The mechanically treated wastewater with a higher than normal dissolved phosphate content is then, according to an embodiment treated in a biological treatment step. Activated sludge process is preferred, but also other biological treatment processes can be used. Some phosphorus is assimilated in the biological treatment step. In accordance with embodiments of the invention, the amount of BOD entering the biological treatment can be controlled and therefore, it is also possible to control how much phosphorus is assimilated. The target is to keep the phosphorus in the wastewater until a post-treatment step, whereby it is preferred to remove as much BOD as possible in the mechanical and biological treatment steps and at the same time avoid unnecessary phosphorus removal in these steps.
In this biological treatment step, bacteria degrade organic substances in the wastewater to biomass, carbon dioxide and water. The biomass can then be separated from the treated wastewater, as a biological sludge, thus reducing BOD. This may be done under aerobic, oxygen rich conditions where oxygen is added to the wastewater to increase the efficiency. Since bacteria are slow growing they must be kept in the treatment process longer time than the wastewater that is treated. This can be done in several ways, for example with activated sludge process where bacteria live in a bioreactor in a high concentration. After the bioreactor, bacteria that are discharged into sedimentation basin together with the treated wastewater are separated and can be recycled to the bioreactor again. The sedimentation tank may be replaced by a membrane filter. In that case the activated sludge tank is called a membrane bioreactor. Alternatively, bacteria can grow on carrier material in filters, such as trickling filters, or in bioreactors, such as moving bed bioreactor. In that case bacteria are not recycled to the bioreactor after treatment. In the biological treatment BOD may be removed to a large extent. Normally more than 90% is removed.
In one embodiment of the invention, the lack of nutrients is not limiting the performance of the biological treatment step as phosphorus is not recovered and separated prior the biological step. There will be enough phosphorus available for BOD and nitrogen removal without lowering their removal efficiencies. Also when most of the organics are removed before the biological step, the bacteria need less phosphorus as less organic is present, therefore the least amount of phosphorus is consumed and bound and most of the dissolved phosphates are still remaining in water phase until the phosphorus separation step in the post-treatment. Furthermore, the sludge age, i.e. the time that the biomass spends in this step can easily be controlled and lengthened which further increases the amount of dissolved phosphates in water phase and provides even more phosphorus to be recovered in the phosphorus separation step.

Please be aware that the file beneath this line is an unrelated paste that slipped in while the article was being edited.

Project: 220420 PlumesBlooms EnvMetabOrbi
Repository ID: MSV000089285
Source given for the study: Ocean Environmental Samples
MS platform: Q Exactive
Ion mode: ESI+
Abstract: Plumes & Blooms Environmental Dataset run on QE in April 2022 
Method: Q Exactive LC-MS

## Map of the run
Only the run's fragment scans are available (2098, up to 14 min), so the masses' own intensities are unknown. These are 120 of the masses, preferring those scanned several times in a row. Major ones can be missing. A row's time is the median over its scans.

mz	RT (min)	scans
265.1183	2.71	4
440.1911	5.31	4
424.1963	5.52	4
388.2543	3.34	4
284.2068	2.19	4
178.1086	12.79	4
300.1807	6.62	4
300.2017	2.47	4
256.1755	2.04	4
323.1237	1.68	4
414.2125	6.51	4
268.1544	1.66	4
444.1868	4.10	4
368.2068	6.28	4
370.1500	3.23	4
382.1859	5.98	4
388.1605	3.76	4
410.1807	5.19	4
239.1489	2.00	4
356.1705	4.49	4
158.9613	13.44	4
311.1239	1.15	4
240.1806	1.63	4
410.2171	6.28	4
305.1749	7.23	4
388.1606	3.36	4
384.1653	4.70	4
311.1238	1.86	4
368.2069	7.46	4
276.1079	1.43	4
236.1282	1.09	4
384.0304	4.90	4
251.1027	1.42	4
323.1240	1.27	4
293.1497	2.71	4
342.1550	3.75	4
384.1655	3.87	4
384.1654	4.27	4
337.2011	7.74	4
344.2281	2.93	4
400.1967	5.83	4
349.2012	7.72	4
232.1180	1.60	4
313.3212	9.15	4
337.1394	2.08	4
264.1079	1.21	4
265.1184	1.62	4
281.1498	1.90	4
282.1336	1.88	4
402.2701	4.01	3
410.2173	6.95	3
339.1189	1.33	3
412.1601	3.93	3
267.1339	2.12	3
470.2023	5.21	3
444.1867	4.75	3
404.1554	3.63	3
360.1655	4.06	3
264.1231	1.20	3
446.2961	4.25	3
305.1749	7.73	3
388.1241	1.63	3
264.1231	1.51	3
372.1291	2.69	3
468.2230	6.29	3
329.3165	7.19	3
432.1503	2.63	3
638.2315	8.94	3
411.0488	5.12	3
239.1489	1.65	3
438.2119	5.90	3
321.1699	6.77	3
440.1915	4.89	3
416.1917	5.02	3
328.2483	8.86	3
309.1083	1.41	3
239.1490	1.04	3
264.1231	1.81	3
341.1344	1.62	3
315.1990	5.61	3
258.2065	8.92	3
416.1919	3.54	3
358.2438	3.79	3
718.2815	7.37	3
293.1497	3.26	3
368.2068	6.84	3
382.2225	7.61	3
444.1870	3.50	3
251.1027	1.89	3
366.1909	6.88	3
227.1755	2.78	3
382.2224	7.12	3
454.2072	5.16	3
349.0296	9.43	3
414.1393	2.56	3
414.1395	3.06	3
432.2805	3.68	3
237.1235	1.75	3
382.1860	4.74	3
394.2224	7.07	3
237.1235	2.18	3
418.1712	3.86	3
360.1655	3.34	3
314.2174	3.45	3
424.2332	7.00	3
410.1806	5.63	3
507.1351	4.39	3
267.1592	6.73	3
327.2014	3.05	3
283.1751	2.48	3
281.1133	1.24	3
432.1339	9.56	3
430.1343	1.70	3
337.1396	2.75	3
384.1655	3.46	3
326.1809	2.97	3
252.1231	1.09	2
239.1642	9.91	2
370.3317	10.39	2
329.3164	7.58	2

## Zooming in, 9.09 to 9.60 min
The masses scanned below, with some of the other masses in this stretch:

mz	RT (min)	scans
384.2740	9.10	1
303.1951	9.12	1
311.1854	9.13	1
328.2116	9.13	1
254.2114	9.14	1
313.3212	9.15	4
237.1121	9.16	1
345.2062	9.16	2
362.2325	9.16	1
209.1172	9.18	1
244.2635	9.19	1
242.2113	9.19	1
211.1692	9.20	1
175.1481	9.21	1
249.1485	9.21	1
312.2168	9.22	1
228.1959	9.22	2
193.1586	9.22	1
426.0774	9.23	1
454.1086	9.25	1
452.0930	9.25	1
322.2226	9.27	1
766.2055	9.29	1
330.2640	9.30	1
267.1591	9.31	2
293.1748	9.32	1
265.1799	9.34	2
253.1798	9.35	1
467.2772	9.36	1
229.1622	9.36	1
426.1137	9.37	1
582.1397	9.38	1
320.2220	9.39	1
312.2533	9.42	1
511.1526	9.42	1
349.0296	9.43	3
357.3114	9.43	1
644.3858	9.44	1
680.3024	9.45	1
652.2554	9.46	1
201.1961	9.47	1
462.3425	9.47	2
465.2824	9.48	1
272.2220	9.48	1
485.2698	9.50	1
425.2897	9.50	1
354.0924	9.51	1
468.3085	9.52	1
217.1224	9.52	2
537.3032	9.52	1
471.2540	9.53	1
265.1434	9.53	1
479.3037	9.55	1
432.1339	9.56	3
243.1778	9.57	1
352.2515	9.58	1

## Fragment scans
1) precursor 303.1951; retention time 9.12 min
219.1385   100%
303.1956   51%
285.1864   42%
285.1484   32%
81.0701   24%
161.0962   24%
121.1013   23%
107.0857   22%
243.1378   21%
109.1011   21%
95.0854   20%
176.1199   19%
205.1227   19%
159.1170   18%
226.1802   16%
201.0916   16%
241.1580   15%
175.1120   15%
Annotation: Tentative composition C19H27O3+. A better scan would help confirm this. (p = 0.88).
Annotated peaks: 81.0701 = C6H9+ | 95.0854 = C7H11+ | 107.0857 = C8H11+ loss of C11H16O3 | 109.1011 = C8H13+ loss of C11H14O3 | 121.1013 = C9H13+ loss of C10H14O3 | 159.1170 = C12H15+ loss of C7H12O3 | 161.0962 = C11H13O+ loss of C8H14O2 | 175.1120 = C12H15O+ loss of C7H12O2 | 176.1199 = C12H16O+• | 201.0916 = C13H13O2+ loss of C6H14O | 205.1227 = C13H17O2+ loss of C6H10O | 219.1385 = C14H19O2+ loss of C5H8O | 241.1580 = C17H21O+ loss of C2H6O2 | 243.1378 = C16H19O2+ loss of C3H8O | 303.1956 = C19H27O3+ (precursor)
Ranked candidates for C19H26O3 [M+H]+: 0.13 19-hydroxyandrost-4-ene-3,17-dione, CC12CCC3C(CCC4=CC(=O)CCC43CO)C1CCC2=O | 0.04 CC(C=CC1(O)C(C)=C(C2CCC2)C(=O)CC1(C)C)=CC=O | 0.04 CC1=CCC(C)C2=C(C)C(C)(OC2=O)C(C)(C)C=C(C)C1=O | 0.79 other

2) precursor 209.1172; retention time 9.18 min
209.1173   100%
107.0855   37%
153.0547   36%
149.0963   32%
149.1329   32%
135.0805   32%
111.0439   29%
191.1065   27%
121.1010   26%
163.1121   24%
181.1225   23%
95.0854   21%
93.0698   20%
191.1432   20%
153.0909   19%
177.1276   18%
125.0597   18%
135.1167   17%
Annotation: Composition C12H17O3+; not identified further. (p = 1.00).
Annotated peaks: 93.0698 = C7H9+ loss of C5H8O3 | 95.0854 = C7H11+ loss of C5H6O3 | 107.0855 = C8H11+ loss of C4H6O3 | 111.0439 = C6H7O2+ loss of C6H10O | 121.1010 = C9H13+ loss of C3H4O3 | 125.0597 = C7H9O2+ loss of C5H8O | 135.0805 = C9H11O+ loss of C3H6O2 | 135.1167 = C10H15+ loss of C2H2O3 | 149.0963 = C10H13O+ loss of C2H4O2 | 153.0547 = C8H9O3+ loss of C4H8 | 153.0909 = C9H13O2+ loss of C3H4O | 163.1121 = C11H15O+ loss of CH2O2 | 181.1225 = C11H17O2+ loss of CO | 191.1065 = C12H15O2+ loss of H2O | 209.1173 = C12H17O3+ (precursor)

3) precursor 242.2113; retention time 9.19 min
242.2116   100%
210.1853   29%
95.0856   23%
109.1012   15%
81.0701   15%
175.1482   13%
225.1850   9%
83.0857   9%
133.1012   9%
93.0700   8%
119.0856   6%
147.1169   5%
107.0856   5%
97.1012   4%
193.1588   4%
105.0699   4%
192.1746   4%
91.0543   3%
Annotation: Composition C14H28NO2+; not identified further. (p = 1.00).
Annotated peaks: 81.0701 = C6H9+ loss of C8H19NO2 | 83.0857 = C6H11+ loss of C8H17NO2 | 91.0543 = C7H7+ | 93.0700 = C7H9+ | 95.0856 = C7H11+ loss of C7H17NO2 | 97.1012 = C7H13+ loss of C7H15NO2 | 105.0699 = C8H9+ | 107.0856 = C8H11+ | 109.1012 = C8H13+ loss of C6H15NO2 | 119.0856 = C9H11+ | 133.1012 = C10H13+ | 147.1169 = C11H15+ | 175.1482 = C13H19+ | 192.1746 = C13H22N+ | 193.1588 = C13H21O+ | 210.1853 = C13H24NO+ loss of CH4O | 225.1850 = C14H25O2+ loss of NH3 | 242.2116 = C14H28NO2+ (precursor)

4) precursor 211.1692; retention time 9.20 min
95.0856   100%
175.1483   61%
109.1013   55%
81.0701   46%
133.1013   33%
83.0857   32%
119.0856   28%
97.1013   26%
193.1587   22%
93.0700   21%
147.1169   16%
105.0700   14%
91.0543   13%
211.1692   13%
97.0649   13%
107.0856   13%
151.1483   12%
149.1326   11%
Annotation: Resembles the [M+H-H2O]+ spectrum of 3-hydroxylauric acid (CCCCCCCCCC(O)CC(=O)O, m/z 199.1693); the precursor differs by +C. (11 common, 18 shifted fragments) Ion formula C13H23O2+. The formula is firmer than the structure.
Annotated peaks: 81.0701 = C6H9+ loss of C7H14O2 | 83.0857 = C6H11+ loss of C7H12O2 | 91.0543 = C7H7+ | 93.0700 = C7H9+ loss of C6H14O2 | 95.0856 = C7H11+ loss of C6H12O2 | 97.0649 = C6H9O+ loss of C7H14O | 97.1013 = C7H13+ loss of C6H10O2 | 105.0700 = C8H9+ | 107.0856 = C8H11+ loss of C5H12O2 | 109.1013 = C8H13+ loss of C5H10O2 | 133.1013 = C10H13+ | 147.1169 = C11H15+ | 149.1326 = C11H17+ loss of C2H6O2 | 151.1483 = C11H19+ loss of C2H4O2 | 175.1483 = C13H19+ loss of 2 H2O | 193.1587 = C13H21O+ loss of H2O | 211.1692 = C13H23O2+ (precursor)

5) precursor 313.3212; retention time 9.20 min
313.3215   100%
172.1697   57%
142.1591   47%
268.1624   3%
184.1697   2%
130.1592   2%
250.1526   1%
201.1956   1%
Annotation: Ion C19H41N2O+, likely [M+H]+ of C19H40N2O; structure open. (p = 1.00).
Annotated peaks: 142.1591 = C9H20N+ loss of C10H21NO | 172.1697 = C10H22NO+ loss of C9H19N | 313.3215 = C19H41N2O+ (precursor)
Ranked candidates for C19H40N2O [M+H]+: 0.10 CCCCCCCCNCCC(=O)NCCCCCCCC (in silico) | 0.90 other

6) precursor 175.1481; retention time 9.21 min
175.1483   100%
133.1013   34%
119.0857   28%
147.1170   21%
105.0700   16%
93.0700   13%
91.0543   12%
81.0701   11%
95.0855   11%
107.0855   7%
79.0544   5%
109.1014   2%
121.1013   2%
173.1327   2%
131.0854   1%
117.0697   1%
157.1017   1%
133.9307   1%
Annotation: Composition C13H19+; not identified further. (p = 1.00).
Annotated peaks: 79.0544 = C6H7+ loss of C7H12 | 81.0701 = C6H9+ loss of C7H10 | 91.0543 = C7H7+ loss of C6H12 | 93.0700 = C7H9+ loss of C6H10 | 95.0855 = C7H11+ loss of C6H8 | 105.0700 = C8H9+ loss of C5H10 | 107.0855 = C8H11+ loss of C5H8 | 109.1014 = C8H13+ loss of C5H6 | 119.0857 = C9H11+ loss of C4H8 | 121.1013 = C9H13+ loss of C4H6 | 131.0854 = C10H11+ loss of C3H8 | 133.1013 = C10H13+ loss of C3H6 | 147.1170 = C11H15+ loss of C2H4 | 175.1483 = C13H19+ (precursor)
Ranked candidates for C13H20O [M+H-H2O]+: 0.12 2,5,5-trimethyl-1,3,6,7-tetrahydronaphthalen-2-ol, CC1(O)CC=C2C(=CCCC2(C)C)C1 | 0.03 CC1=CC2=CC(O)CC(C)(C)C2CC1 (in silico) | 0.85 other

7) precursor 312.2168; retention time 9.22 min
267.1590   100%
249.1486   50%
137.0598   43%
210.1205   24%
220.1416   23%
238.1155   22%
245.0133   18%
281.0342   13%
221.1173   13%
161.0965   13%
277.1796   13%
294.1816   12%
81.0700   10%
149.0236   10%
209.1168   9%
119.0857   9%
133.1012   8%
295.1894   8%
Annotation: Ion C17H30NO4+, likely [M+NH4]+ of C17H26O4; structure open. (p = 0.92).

Compared with WWTPs operating without direct or pre-precipitation, embodiments of the invention may provide energy savings due to lower need for aeration, and a much lower demand for treatment volumes. Therefore, the biological process in the biological treatment step can be more compact and less energy demanding. This provides also a lower capital and operational cost than most existing biological treatment plants. As an alternative, the treatment capacity can be increased in existing biological treatment.
After the biological treatment step, BOD and SS levels of the remaining treated wastewater are low. At this stage, the wastewater can be further purified, as long as the phosphorus remains in the wastewater. Nitrogen levels can be low depending on configuration of the plant. However, the nitrogen level typically has no influence in the phosphorus separation.